**Δ A J ( t ) = K A K ( t ) r KJ ( t ) Δ t - A J ( t ) r JK ( t ) Δ t = K A K ( t ) T KJ ( t ) - A J ( t ) T JK ( t ) . ( 9 ) ##EQU00005##**

**[0056]**Eq. (9) has been simplified by using r

_{JK}(t)Δt=T

_{JK}(t), which denotes the transition probability from the J-th to the K-th state over the time interval, Δt. Here, ΔA

_{J}is the change in population of the J-th state and is independent of K, thus allowing simplification to:

**Δ A J ( t ) = K A K ( t ) T KJ ( t ) - A J ( t ) K T JK ( t ) . ( 10 ) ##EQU00006##**

**[0057]**The last term in Eq. (10) is the sum of all transition probabilities from the J-th to K-th states, which is unity, because (by definition) the transition matrix is normalized so that each row sum is one. We note that the transition probability, T

_{JK}(t), is simply the weighted adjacency matrix of the state-to-state dynamics, T

_{JK}=A

_{JK}/Σ

_{KA}

_{JK}, thus yielding:

**Δ A J ( t ) = K A K ( t ) T KJ ( t ) - A J ( t ) . ( 11 ) ##EQU00007##**

**[0058]**The population change, ΔA

_{J}can be written as a

_{J}(t+Δt)-A

_{J}(t), where a

_{J}(t+Δt) is a prediction for the J-th state population, and thus Eq. (11) can be simplified to:

**a J**( t + Δ t ) = K A K ( t ) T KJ ( t ) . ( 12 ) ##EQU00008##

**[0059]**The true population, A

_{J}(t), can be compared to the prediction from Eq. (12), a

_{J}(t) via L

_{1}-distance and χ

^{2}statistic, as before:

**χ t 2 = J [ A J ( t ) - a J ( t ) ] 2 . ( 13 ) L t = J A J ( t ) - a J ( t ) . ( 14 ) ##EQU00009##**

**[0060]**The Perron-Frobenius Theorem (PFT) guarantees that a positive, real eigenvalue, λ, exists and has a larger magnitude than any other eigenvalue of the matrix, T, with a JK component, T

_{JK}. The PFT further guarantees that the left eigenvector, ρ, corresponding to λ has all positive components, ρ

_{J}, for ρ

_{T}=λρ with λ=1, when T

_{JK}≧0 and Σ

_{KT}

_{JK}=1, as is the case here. The Ruelle-Perron-Frobenius theorem states that the equilibrium of a dynamical system corresponds to this same eigenvector, ρ, with a J-th state population, component, ρ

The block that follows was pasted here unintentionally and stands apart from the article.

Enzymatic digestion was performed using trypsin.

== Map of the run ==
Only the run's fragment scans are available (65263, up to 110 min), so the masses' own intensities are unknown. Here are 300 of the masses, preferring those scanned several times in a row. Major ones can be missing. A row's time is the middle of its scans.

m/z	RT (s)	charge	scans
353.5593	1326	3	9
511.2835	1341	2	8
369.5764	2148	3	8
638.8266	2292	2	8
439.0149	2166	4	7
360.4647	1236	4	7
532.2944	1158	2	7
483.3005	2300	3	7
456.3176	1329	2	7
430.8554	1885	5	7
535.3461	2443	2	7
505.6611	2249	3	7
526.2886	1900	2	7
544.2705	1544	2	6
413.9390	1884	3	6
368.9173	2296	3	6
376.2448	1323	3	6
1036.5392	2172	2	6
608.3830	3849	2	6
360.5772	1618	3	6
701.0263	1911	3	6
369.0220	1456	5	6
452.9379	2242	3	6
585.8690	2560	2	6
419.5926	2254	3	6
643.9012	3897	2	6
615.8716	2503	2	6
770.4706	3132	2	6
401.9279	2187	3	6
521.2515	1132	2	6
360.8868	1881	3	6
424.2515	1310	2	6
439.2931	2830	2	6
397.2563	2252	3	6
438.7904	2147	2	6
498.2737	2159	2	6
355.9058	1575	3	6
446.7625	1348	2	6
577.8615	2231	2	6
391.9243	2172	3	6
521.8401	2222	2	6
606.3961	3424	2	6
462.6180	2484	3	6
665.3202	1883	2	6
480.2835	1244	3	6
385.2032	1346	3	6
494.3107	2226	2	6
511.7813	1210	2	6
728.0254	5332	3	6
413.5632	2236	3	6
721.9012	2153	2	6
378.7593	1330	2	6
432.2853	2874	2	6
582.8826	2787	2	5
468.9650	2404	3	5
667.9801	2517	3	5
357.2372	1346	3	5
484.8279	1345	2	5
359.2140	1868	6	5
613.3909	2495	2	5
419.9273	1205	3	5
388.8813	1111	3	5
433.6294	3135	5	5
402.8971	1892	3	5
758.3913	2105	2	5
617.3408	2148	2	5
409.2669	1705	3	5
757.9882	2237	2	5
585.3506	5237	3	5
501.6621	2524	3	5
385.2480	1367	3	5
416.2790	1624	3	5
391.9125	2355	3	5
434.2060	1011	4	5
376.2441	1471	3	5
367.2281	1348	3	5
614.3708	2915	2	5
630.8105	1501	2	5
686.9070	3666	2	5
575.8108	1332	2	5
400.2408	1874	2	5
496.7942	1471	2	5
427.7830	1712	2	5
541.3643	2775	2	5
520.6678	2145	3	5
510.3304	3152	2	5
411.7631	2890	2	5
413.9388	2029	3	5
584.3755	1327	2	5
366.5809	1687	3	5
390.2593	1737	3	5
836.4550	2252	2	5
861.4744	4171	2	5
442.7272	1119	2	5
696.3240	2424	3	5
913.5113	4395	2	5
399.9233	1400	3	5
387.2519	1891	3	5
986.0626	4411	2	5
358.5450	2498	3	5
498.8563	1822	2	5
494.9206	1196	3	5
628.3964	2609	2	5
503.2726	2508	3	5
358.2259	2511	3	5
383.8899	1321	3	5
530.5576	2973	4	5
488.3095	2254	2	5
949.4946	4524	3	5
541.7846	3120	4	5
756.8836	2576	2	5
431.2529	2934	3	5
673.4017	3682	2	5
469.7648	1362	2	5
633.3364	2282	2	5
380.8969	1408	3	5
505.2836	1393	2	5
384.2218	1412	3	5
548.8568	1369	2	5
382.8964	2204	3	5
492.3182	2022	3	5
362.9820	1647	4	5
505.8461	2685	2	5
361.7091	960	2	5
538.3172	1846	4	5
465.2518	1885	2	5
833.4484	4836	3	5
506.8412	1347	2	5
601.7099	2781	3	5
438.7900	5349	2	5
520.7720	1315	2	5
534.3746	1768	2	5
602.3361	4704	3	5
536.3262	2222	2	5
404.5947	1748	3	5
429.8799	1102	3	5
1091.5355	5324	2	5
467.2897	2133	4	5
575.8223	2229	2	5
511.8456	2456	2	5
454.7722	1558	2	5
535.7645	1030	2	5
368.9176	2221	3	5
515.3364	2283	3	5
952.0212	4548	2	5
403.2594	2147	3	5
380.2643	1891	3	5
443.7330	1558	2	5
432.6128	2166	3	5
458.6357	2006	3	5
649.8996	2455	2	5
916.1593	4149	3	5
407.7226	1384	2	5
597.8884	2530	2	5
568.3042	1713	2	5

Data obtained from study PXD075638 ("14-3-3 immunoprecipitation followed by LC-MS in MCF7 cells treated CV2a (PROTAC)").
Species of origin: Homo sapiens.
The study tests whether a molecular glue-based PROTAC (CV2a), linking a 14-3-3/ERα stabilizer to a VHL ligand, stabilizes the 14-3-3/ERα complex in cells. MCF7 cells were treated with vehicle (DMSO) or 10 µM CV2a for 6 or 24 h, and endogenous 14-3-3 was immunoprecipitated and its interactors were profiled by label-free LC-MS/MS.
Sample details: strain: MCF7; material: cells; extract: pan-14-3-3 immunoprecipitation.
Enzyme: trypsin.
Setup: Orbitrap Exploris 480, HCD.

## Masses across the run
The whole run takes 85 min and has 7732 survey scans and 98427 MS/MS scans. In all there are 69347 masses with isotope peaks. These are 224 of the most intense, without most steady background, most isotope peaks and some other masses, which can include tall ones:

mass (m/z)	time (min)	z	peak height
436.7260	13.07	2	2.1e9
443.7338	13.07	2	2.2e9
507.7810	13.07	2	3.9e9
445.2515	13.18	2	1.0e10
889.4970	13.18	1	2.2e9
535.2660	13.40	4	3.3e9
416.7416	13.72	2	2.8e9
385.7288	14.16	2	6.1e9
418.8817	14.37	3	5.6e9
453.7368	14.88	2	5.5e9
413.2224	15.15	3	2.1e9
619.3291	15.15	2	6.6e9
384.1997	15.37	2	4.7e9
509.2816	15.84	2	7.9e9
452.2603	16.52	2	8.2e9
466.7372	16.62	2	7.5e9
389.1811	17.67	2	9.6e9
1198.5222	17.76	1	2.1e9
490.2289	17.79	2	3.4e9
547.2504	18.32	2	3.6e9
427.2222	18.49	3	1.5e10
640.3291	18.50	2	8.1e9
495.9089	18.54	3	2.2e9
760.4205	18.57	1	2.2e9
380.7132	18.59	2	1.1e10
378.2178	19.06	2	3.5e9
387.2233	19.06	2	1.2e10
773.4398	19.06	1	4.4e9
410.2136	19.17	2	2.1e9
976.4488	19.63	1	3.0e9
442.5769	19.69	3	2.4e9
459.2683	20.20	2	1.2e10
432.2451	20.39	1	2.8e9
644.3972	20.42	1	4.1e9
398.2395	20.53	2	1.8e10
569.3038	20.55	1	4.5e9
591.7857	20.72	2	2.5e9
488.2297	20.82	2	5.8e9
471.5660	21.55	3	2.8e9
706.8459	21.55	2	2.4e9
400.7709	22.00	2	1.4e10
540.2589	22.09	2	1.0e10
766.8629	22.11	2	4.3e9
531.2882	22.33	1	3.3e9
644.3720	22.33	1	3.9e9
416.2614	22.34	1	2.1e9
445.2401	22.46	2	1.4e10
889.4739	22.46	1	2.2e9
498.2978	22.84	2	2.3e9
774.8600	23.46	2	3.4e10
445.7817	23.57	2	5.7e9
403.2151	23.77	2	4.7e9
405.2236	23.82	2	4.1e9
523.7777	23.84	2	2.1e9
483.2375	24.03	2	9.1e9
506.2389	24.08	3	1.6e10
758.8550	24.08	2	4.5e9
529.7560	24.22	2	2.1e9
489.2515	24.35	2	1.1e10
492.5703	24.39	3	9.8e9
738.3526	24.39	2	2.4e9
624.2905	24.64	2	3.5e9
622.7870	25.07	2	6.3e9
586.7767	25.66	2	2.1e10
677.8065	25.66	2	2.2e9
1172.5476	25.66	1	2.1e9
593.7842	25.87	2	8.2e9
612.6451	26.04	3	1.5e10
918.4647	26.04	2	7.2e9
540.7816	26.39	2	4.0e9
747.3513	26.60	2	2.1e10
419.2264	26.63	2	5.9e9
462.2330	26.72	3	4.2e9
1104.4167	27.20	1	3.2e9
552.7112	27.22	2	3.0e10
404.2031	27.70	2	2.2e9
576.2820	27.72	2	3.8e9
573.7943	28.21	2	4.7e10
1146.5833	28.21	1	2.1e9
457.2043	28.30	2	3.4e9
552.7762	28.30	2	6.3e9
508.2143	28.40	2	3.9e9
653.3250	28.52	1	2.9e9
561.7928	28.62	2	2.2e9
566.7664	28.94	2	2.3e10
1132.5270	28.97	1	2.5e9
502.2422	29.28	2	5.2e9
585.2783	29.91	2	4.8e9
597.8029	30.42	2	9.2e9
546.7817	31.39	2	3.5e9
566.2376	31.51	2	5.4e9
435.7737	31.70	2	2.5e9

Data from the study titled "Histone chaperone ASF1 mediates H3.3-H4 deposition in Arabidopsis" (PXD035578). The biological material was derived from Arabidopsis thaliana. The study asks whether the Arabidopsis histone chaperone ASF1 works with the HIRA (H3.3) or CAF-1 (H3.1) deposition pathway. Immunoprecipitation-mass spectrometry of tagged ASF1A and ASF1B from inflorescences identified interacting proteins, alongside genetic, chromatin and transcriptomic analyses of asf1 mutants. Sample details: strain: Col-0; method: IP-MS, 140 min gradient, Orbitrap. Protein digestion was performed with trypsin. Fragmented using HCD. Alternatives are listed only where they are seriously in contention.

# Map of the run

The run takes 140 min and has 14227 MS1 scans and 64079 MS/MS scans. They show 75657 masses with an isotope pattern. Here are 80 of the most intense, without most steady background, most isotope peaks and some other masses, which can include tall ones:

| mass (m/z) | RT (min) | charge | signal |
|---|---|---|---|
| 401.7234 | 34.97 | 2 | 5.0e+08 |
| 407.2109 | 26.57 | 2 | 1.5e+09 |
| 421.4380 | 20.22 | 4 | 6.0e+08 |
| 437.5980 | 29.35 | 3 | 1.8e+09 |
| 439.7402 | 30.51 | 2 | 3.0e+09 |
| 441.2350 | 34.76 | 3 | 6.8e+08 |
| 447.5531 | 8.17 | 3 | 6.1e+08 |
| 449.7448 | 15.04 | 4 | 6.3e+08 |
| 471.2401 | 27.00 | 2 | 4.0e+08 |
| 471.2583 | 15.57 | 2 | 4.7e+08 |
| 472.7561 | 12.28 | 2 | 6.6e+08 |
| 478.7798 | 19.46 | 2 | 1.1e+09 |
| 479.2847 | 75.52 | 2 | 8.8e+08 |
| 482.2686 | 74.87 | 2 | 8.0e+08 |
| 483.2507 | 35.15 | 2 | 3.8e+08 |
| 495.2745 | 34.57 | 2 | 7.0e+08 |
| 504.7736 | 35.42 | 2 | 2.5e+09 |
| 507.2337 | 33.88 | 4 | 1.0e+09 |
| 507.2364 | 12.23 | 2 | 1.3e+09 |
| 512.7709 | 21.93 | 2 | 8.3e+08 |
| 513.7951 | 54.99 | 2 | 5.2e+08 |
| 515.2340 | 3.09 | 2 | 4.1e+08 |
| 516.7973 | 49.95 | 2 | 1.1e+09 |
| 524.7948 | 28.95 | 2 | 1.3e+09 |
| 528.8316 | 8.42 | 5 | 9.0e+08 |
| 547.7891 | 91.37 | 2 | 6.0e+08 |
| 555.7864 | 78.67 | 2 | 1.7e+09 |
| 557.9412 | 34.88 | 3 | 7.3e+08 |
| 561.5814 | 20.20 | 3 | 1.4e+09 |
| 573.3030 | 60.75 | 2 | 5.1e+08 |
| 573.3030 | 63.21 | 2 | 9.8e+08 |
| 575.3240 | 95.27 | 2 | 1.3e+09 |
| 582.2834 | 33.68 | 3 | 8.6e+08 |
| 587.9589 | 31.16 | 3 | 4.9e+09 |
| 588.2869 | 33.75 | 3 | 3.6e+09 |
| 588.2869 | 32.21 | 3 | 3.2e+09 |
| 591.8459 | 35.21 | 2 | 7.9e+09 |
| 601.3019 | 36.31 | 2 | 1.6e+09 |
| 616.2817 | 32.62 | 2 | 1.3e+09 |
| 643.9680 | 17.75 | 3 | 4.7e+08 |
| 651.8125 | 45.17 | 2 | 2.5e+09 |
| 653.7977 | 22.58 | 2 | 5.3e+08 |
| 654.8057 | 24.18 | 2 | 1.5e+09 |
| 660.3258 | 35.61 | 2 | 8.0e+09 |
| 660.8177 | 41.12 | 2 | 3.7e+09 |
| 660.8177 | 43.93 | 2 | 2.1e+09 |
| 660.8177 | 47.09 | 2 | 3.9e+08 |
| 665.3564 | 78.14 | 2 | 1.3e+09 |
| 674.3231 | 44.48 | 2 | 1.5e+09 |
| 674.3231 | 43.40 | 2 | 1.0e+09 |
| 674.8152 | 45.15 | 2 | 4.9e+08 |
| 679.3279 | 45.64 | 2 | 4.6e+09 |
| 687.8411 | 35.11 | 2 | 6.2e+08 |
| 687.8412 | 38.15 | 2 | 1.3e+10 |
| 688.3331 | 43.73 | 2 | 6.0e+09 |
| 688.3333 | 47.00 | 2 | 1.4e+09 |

_{J}. and thus Eq. (15) can be simplified to:

**a J**( t + Δ t ) = K A K ( t ) T KJ ( t ) . ( 15 ) ##EQU00010##

**The true population**, A

_{J}(t), can be compared to the prediction from Eq. (16), a

_{J}(t) via L

_{1}-distance and χ

^{2}statistic, as before:

**[0061]**Consequently, additional dissimilarity measures are:

**χ e 2 = K [ A J ( t ) - ρ J ( t ) ] 2 ; ( 16 ) L e = K A J ( t ) - ρ J ( t ) . ( 17 ) ##EQU00011##**

**[0062]**Here, the subscript, e, denotes comparison of the equilibrium state to the present state. If L

_{e}=χ

_{e}

^{2}=0, then Eqs. (16)-(17) correspond to an equilibrium state with A

_{J}(t)=ρ

_{J}(t)=A

_{J}(t+Δt)=a

_{J}(t), implying that L

_{t}=χ

_{t}

^{2}=0 in Eqs. (13)-(14). The converse is also true. Eqs. (16)-(17) provide measures of the dynamical system's departure from equilibrium; this method uses Eqs. (13)-(17) to measure that departure from equilibrium.

**[0063]**Another improvement in the forewarning method of FIG. 1A concerns the construction of the phase space represented in process block 16, with the improvement being represented by process block 36 in FIG. 1B in which a Shannon entropy is computed as a measure of a system's information and dynamic change:

**E**= - J p J log 2 p J . ( 18 ) ##EQU00012##

**[0064]**The relative frequency of the J-th state, p

_{J}, is p

_{J}=A

_{J}/n, with n=Σ

_{JA}

_{J}. The time derivative of Eq. (18) then takes the form:

**E t**= - J ( p J t ) log 2 p J + J ( p J t ) = - J ( p J t ) log 2 p J . ( 19 ) ##EQU00013##

**[0065]**The second term on the right-hand side of Eq. (19) is simplified by noting that (p

_{J})(1/p

_{J})=1. Moreover, the sum and the time derivative commute, Σ

_{J}(dp

_{J}/dt)=(d/dt)Σ

_{Jp}

_{j}. Since the sum of the relative frequencies is unity, then (d/dt)Σ

_{Jp}

_{J}=(d/dt)(1)=0. Eq. (19) can be converted to a change:

**Δ E = - J ( Δ p J ) log 2 p J = - J ( Δ A J / n ) log 2 ( A J / n ) . ( 20 ) ##EQU00014##**

**[0066]**The state change, ΔA

_{J}might be obtained from Eq. (11). However, construction of the dynamical network via the Master equation guarantees that the number of links into a state (first term on the right hand side of Eq. (11)) is the same as the number of links away from that state (second term on the right hand side of Eq. (11)). That is, detailed balance gives ΔA

_{J}=0 for Eq. (15). Thus, the dissimilarity measures in Eqs. (13)-(14) are zero, and not useful.

**[0067]**A second method to determine the state change, ΔA